Participants discussed cooperation possibilities between Hanoi and other cities and provinces worldwide in the upcoming time.

n 2022, HPA is assigned by the Hanoi People’s Committee to carry out fact-finding trips and send missions abroad to study investment promotion opportunities in Germany, Australia, Canada, Japan, South Korea, Israel, and the US.

HPA also plans to attend global events such as Maison&Objet 2022 in France, the tourism promotion fair at JATA Japan, the Frankfurt book fair in Germany, and many others.

Vietnam forecast with top growth in the region

Although the health crisis is becoming more complicated, Vietnam is still forecast to take the lead in economic growth in the region in 2022 on the back of corporate confidence rising from difficulties, with the country remaining an attractive investment location.

Last month the Japan External Trade Organization (JETRO) has announced a survey report with the participation of 4,600 Japanese businesses operating in close to 20 Asia-Pacific markets, including 700 firms in Vietnam.

According to the survey, the ongoing COVID-19 pandemic has failed to prevent Japanese investors from pouring money into Vietnam. The percentage of Japanese enterprises wishing to swell investments in Vietnam was 10 points higher than that of other Southeast Asian nations.

Profit last year was estimated to be more than 54%, up 4.7 points from 2020. Especially, over 55% of Japanese firms desired to increase production and business activities in Vietnam within the next 1-2 years, while the respective rates in Indonesia, Malaysia, and Thailand were 45.3, 43.2, and 40.4%.

According to the Vietnamese Ministry of Planning and Investment, Japan has invested in 19 industries and fields in Vietnam, largely in the processing and manufacturing industry, for more than 4,800 valid projects registered at 64.13 billion USD.

According to global analysts FocusEconomics, after the economy rebounded sharply in the fourth quarter of 2021, with growth once again underpinned by strong output from the manufacturing sector, momentum is likely to carry over into 2022. Industrial production growth remained robust in January amid improving manufacturing output.

Thanh Hoa launches tourism stimulus programme 2022

Thanh Hoa Province held a ceremony, on March 11, to announce the tourism logo and launch the tourism stimulus programme for 2022 along with a programme to welcome international tourists to Thanh Hoa.

With the tourism logo and the campaign on building a safe, friendly and attractive destination, Thanh Hoa Province has focused on introducing beautiful, unique and typical images of the nature, culture, cuisine and people of the province; its heroic history, fine customs and practices, and historical figures; and examples of exemplary citizens in the locality, aiming to evoke pride and love for the homeland, and contribute to building a friendly, polite and civilized Thanh Hoa people.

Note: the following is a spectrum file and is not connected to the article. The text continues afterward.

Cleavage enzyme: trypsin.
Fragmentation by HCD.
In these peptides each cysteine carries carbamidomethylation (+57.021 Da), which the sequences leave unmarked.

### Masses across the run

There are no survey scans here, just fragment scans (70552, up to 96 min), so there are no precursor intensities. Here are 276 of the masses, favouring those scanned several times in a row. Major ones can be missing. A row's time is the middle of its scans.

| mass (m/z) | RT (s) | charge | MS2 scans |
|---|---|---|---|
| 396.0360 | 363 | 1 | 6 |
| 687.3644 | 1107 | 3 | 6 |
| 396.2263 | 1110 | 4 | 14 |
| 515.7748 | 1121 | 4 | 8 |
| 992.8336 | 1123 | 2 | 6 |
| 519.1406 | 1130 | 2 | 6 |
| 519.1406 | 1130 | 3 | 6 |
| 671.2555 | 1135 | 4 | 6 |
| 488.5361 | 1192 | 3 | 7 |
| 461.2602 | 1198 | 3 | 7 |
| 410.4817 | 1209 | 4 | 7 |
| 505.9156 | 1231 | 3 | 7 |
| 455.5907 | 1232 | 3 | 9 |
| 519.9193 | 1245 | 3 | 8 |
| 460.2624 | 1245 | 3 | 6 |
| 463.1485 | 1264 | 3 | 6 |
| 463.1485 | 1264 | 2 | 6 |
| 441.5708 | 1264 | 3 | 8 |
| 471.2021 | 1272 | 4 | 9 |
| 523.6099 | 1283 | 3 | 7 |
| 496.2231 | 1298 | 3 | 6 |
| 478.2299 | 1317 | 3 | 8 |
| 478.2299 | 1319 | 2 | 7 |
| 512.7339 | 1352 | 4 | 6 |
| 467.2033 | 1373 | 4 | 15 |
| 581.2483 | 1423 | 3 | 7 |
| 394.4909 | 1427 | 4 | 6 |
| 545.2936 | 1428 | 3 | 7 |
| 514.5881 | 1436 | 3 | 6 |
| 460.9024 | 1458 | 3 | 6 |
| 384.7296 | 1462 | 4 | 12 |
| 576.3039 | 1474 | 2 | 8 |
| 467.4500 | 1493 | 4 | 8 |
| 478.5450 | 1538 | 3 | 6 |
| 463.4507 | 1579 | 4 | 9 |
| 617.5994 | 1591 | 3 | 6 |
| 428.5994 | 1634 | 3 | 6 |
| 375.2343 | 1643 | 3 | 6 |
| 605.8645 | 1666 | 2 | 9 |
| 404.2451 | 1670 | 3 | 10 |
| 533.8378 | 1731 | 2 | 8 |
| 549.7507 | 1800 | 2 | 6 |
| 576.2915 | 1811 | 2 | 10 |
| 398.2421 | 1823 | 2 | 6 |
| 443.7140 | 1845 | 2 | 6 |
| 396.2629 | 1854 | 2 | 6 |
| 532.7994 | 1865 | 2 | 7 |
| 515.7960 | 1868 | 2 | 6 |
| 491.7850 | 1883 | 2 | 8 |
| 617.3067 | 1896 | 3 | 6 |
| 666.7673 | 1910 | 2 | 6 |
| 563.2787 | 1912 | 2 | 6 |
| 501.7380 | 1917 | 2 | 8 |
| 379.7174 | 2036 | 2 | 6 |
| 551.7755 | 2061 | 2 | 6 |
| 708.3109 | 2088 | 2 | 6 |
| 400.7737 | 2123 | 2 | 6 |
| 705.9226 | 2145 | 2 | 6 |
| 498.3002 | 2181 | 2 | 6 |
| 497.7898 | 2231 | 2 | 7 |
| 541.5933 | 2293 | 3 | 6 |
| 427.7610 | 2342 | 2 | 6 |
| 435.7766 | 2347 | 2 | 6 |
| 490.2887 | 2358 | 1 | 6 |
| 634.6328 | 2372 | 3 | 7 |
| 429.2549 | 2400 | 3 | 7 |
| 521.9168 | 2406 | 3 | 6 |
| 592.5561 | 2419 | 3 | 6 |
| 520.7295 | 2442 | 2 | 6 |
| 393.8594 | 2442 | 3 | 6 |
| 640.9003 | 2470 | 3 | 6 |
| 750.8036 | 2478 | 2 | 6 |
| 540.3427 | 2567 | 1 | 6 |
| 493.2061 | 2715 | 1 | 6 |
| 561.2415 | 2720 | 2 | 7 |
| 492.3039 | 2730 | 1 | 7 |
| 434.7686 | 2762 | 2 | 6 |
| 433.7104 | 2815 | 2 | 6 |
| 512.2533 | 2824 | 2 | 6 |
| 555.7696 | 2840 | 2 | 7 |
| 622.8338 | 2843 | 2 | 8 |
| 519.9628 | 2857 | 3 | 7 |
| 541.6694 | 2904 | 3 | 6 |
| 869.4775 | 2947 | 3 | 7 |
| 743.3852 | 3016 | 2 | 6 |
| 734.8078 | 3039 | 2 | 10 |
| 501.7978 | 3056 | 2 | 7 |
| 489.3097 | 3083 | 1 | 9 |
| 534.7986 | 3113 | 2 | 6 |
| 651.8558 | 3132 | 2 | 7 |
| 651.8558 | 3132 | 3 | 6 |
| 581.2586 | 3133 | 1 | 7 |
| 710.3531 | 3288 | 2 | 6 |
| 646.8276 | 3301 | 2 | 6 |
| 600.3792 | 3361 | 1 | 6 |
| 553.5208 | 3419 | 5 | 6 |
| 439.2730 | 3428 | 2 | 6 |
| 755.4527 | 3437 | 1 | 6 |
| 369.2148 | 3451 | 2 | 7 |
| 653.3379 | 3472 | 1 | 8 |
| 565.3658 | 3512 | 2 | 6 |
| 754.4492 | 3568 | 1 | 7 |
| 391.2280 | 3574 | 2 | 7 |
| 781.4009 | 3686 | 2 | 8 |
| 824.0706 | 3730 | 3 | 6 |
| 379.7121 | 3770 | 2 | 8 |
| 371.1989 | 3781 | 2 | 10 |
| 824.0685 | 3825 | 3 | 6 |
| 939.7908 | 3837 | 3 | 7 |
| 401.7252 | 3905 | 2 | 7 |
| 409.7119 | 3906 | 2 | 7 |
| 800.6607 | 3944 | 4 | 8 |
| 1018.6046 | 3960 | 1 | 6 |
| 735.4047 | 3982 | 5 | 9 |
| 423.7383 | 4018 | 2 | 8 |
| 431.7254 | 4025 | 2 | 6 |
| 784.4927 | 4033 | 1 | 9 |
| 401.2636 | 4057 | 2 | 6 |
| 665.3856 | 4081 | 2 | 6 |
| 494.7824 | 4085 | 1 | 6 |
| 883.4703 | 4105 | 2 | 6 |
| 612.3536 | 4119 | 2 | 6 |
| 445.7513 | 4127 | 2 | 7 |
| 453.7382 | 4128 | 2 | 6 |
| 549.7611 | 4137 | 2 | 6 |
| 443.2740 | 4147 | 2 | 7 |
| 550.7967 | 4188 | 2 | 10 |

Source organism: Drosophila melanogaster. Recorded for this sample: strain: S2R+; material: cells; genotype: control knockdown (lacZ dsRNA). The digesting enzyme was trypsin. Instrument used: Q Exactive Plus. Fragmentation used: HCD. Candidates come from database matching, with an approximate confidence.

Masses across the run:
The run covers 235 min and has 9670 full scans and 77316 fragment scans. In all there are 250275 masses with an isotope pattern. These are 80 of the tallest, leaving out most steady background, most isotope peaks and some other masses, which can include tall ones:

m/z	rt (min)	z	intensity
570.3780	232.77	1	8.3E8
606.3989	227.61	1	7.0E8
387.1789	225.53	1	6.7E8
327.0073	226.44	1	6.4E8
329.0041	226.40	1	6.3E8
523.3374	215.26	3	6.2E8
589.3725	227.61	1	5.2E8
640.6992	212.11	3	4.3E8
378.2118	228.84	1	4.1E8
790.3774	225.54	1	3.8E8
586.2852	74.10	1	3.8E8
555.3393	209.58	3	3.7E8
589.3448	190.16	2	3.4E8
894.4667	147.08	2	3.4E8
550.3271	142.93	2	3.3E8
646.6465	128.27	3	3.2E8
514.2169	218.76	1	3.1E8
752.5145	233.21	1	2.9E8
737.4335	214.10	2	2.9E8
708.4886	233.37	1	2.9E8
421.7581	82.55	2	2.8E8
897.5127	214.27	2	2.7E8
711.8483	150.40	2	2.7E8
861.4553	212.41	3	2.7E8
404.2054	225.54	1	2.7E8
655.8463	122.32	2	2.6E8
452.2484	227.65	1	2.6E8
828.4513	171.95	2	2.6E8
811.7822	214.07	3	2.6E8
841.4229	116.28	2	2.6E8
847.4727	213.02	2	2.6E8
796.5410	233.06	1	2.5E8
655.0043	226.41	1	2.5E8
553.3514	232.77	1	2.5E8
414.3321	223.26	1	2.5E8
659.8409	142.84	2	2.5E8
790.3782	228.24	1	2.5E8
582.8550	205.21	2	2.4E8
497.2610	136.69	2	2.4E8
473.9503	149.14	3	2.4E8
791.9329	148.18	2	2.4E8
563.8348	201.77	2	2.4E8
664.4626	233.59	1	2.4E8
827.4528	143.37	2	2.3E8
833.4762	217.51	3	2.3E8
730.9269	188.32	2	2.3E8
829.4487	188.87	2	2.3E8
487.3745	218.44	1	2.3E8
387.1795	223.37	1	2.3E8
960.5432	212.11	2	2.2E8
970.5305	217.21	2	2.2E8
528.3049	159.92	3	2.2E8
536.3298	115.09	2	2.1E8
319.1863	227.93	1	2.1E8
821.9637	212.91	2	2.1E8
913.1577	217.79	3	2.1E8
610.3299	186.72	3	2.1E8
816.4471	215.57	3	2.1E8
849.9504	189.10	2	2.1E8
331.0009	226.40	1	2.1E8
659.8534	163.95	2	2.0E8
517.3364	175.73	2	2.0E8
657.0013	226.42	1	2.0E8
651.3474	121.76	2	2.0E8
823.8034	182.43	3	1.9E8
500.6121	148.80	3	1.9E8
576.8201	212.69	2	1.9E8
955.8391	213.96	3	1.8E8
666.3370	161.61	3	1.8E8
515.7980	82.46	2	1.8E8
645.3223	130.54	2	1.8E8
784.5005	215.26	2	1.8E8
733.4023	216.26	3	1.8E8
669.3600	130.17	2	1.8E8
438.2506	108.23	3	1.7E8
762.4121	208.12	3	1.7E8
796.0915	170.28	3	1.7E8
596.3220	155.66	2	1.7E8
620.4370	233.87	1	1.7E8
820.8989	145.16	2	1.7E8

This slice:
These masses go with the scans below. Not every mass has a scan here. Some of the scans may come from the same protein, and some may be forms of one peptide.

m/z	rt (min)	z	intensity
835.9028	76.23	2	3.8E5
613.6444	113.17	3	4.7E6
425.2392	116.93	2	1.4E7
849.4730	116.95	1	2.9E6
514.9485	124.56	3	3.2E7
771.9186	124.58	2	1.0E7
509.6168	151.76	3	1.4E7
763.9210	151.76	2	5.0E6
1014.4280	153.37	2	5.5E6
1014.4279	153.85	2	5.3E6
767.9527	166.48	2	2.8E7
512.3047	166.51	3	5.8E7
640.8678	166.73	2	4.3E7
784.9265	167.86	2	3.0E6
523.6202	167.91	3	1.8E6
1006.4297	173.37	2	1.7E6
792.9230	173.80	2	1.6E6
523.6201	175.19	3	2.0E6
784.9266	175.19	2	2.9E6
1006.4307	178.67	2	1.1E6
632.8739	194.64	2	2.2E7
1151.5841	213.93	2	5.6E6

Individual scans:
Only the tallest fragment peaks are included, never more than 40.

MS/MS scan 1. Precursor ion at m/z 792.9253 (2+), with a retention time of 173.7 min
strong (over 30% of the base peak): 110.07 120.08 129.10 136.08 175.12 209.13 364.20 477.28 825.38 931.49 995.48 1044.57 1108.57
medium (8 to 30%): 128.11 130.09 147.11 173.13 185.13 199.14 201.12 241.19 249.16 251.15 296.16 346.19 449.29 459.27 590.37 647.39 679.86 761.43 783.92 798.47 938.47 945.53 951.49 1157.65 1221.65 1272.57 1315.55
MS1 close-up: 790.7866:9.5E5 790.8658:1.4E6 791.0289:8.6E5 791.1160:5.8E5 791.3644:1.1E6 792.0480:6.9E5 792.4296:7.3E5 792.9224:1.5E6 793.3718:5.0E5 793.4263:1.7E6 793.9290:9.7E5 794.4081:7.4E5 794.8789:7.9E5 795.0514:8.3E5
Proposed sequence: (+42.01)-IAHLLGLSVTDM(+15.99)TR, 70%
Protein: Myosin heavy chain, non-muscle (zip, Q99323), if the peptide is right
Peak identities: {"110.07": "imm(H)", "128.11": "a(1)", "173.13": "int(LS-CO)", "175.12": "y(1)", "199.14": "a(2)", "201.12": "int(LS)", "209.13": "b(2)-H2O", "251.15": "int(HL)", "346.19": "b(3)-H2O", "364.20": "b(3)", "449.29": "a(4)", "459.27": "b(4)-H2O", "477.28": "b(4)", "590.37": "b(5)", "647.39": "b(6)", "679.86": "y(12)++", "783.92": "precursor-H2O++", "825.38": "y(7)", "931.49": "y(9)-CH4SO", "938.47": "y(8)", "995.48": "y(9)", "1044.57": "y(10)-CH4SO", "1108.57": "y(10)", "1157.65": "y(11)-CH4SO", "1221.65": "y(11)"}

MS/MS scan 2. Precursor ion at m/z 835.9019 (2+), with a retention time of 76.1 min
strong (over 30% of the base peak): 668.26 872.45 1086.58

Thanh Hoa Province also launched a tourism stimulus programme 2022, which received the response of representatives of businesses from inside and outside the province.

Grab Vietnam’s managing director to resign

Nguyen Thai Hai Van will resign as managing director of ride-hailing firm Grab in Vietnam by late April, a Grab Vietnam representative confirmed yesterday, March 11, without revealing who will succeed Van.

Van joined Grab Vietnam on November 2019 and was appointed as managing director from February 1, 2020. She joined the ride-hailing firm during what was considered a tough period as the Covid-19 pandemic began, leaving negative impacts on all aspects of life. Among them, short-distance passenger transport services within a city, deemed as the “backbone” of Grab’s operations, were affected due to mobility restrictions to curb the spread of the coronavirus.

Nonetheless, she inherited a thriving business from her predecessor Jerry Lim.

Over 100,000 tons of Binh Thuan dragon fruits need to be consumed

Recently, the export of dragon fruits of Binh Thuan Province through the Chinese market encountered many difficulties because the Northern border gates constantly closed and stopped customs clearance. Currently, dragon fruits are difficult to sell, although the selling price is extremely low, only from VND500-VND2,000 per kg.

Faced with this situation, the People’s Committee of Binh Thuan Province instructed relevant units to continue coordinating with the Northern border provinces to grasp and promptly update information for enterprises for them to make effective production plans; promote activities to connect supply and demand and agricultural product consumption between Binh Thuan Province and other provinces and cities, focusing on domestic retail systems and supermarket chains.